Hillbilly Nationalists, Urban Race Rebels, and Black Power

July 2, 2011 //

By Pia Infante

James Tracy, TWI community member, has co-authored a new book that offers, among other tenets, a call for uncommon conversations and unlikely allies.

The following are a few thoughts from James about the project:

Can you tell us a bit more about James Tracy?

I was born in Oakland and mostly raised in Vallejo, CA. I was an accidental activist pretty early on. One day, a few friends and I cut school and snuck out to San Francisco for a punk concert that never happened. We stumbled upon a clergy led anti-nuclear demonstration in front of the Federal Building. That night the ABC News ran a story about a “Punk and Priest” protest, prominently featuring all of our mugs. I was suspended from school for a few weeks but spent that time the public library studying protest movements and social change. Upon returning to school, I organized my first group Students and Teachers Against Nuclear Destruction, and then went to the next anti-nuclear demonstration as an officially chartered student group.

What are the inspirations and motivations for your new book? How did the project/collaboration come about?

I first heard about the Young Patriots Organization through one of my mentors, Malik Rahim, a former Black Panther Party member from New Orleans. He recalled seeing a bunch of white guys with Confederate Flags on their hats running armed security for Chicago Panther member Fred Hampton. He said he figured that if they could learn how to move beyond racism, there was hope for the rest of us as well!

I originally just wanted to write an article about the Patriots, but as I dug around, I found out about the other fascinating groups of working-class whites who were organizing alongside radical (activists) of color. It was my goal to interview the rank and file, not the leftist icons. At some point, I envisioned a Studs Terkel-like book of oral histories, but it quickly evolved into political creative non-fiction. It turned out that someone I was acquainted with, Amy Sonnie, was working on a similar project. We decided to team up and create a book together. It’s been a winning combination ever since.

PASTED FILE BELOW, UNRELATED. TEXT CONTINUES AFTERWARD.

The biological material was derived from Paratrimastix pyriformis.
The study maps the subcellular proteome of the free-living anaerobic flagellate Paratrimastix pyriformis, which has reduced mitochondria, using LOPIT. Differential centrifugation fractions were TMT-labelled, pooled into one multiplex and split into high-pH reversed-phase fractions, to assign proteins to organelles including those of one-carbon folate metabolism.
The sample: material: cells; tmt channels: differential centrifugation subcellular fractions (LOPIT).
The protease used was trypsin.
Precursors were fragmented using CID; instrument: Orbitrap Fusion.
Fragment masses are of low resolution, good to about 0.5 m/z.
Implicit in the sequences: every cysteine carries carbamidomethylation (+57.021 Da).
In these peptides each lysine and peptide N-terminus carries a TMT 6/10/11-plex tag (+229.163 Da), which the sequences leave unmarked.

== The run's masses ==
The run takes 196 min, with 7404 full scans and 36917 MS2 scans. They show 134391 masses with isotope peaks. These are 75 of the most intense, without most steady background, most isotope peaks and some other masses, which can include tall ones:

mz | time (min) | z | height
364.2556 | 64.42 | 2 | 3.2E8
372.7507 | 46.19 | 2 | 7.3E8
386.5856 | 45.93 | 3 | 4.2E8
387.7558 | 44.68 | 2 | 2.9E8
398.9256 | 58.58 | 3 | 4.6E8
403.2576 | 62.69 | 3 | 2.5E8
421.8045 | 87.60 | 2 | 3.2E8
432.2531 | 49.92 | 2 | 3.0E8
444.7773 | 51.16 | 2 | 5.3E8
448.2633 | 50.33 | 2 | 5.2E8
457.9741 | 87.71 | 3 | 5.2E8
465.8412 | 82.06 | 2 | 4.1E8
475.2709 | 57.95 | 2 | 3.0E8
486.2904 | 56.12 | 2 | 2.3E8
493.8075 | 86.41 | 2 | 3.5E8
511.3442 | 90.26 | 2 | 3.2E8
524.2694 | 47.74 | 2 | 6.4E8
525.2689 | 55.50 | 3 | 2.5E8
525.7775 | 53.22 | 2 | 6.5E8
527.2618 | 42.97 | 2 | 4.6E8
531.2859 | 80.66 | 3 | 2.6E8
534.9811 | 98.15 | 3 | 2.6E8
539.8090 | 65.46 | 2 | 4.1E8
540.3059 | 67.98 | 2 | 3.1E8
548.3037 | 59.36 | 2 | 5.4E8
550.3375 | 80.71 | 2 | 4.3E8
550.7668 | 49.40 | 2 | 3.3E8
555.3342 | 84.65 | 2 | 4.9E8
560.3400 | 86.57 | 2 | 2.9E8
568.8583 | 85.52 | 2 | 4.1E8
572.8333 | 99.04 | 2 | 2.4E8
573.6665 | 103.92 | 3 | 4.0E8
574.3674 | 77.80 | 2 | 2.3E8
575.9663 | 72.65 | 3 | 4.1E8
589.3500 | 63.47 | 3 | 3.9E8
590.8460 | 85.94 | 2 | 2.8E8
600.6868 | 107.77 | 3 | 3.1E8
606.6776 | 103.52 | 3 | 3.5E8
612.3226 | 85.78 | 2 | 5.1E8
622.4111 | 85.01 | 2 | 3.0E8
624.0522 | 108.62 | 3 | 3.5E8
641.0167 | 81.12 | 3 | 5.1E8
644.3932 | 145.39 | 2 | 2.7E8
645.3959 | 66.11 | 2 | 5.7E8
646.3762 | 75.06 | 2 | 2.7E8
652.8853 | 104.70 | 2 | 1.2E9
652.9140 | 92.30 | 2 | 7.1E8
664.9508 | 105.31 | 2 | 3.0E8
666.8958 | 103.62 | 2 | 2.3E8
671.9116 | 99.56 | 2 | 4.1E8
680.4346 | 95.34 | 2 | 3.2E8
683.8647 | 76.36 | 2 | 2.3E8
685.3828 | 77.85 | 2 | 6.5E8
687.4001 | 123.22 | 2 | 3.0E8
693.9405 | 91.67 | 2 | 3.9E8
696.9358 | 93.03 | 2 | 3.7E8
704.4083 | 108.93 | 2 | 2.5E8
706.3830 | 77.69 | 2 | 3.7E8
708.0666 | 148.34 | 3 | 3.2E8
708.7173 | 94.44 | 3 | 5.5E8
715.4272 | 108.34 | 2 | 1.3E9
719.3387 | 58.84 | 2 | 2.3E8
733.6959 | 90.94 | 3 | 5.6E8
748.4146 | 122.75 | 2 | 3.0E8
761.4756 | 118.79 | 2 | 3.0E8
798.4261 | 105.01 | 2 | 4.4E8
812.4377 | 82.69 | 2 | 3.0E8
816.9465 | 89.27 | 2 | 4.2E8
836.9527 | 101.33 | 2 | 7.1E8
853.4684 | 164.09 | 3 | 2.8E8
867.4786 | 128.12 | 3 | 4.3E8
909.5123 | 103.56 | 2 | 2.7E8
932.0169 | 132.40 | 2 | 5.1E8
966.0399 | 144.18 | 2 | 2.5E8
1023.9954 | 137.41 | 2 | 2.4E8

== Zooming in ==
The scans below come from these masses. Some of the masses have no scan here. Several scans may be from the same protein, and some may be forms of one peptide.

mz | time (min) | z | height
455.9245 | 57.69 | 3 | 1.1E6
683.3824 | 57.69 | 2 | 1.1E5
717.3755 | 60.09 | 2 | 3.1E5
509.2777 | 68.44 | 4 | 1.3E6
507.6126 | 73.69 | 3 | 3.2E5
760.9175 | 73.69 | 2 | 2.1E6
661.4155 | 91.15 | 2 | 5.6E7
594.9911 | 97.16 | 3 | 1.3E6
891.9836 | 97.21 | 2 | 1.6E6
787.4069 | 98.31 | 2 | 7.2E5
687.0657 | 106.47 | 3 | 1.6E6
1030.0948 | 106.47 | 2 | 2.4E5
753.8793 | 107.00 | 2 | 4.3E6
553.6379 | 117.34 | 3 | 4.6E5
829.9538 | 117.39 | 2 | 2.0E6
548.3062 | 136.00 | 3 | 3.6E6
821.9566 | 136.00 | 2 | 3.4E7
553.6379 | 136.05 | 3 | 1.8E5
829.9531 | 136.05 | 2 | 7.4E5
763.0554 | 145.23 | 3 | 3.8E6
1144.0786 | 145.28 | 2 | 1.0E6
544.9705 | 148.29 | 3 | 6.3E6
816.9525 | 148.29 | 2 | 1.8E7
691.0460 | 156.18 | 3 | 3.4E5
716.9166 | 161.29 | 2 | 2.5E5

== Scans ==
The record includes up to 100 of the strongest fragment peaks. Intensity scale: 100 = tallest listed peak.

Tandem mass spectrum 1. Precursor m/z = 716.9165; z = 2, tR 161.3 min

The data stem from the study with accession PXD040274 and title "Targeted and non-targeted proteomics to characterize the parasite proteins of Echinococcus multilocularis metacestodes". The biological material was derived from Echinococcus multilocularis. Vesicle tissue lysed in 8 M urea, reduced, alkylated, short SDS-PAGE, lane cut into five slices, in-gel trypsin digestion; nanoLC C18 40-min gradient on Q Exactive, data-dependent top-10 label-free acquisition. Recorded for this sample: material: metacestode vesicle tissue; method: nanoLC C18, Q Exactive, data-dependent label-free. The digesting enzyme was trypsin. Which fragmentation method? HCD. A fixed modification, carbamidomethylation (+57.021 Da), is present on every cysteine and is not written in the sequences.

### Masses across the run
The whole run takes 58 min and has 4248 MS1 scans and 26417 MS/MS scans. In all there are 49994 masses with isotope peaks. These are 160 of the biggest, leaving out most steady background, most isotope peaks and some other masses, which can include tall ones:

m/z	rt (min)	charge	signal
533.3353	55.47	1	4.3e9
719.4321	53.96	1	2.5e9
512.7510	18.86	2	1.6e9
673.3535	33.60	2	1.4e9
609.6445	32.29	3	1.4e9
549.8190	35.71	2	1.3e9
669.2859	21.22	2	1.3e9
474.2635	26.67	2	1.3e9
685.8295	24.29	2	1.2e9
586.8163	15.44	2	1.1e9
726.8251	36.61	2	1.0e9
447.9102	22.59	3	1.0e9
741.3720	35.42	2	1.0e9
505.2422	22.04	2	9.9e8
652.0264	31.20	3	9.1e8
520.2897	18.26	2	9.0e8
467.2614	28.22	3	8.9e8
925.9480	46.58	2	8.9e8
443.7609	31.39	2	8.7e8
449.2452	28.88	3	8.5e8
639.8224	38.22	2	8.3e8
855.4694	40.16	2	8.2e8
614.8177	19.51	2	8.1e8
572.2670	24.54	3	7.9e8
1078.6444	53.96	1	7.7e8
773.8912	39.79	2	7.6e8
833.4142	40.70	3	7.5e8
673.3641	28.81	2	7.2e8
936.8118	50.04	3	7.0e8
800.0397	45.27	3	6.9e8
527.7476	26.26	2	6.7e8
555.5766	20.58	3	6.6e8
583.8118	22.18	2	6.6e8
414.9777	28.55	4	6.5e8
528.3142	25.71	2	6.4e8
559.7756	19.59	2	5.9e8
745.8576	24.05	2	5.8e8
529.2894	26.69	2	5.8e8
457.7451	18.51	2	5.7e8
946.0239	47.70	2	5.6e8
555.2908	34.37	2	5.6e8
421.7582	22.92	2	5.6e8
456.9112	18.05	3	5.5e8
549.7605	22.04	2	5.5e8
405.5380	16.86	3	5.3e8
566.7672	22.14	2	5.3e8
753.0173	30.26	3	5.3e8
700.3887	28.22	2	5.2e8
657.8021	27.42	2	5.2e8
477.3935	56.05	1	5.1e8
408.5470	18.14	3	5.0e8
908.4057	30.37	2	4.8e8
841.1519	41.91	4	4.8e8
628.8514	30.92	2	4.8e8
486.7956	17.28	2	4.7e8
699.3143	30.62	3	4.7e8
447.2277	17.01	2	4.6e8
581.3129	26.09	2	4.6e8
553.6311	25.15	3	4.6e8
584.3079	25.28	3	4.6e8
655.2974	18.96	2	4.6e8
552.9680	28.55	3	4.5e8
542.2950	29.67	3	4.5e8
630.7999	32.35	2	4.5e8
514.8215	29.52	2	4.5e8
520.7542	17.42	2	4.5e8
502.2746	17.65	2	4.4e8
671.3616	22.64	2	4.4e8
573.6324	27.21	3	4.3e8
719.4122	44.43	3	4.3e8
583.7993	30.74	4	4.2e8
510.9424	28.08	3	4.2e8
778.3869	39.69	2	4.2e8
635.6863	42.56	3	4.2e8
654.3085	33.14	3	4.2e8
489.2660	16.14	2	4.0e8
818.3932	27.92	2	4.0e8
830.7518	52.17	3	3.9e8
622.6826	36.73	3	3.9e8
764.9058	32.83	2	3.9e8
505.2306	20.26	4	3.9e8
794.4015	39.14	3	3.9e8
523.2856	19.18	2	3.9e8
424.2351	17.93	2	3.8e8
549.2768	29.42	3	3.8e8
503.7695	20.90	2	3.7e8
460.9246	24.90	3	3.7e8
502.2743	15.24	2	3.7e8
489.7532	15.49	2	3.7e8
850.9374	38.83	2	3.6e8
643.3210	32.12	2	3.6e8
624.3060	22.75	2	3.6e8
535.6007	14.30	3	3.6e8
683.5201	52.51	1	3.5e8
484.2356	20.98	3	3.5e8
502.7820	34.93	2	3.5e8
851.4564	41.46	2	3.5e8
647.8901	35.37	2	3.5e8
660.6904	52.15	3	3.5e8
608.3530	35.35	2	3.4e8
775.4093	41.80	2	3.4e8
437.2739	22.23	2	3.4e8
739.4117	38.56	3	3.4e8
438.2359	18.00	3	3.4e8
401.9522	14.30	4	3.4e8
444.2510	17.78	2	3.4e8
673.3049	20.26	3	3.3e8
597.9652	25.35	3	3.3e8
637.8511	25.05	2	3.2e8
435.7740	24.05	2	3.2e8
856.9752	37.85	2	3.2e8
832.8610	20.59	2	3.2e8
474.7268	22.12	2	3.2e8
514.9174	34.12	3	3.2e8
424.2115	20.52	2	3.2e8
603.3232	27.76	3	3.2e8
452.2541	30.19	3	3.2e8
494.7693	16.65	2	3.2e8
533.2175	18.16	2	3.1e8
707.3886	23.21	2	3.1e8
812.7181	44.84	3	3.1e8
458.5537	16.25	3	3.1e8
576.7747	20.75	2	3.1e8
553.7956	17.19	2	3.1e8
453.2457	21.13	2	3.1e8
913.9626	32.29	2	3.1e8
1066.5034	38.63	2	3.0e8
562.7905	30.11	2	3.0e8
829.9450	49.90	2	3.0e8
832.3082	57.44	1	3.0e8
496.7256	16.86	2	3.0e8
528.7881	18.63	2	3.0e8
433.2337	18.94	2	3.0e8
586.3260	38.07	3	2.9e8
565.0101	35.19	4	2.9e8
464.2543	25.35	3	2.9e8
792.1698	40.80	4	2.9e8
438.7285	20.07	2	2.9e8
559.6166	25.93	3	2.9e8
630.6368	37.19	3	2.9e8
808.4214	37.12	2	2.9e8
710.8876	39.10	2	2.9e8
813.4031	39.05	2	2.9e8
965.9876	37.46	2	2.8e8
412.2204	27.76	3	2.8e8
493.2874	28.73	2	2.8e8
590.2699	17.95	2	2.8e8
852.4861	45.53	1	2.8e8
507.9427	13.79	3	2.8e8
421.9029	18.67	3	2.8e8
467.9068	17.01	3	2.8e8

The groups we write about were part of an experiment in the New Left. How to build an inclusive class politics that was not race blind? How to organize a community many wrote off as hopelessly racist and expected to be the shock troops of reaction? With the rise of the Tea Party movement today, these questions are just as important now.

In a media-saturated, message-prolific, often overwhelming marketplace of ideas, why a book?

A book is not the best way to grab someone’s attention anymore. However, if someone reads a book, I believe that the ideas stay with them for much longer than a television show or website. We’re looking forward to figuring out ways to spread the discussion through other medium as well. There’s just no way that a writing team made up of a Librarian and an Adult Education teacher will ever completely abandon books! The renowned filmmaker Ray Santesbian is making a documentary on this subject due out in a few years. Rising Up Angry veteran Mike James is planning a book of photos. In the fall, Amy and I are going to be on the road for weeks on tour, and making a ton of radio appearances.

What’s the golden nugget message in the book?

Political consciousness is shaped by the efforts of those who want to change the world. No one is born reactionary, or progressive
for that matter. If we want to move the dial, we need to take risks by reaching out beyond our comfort zones and build real alliances.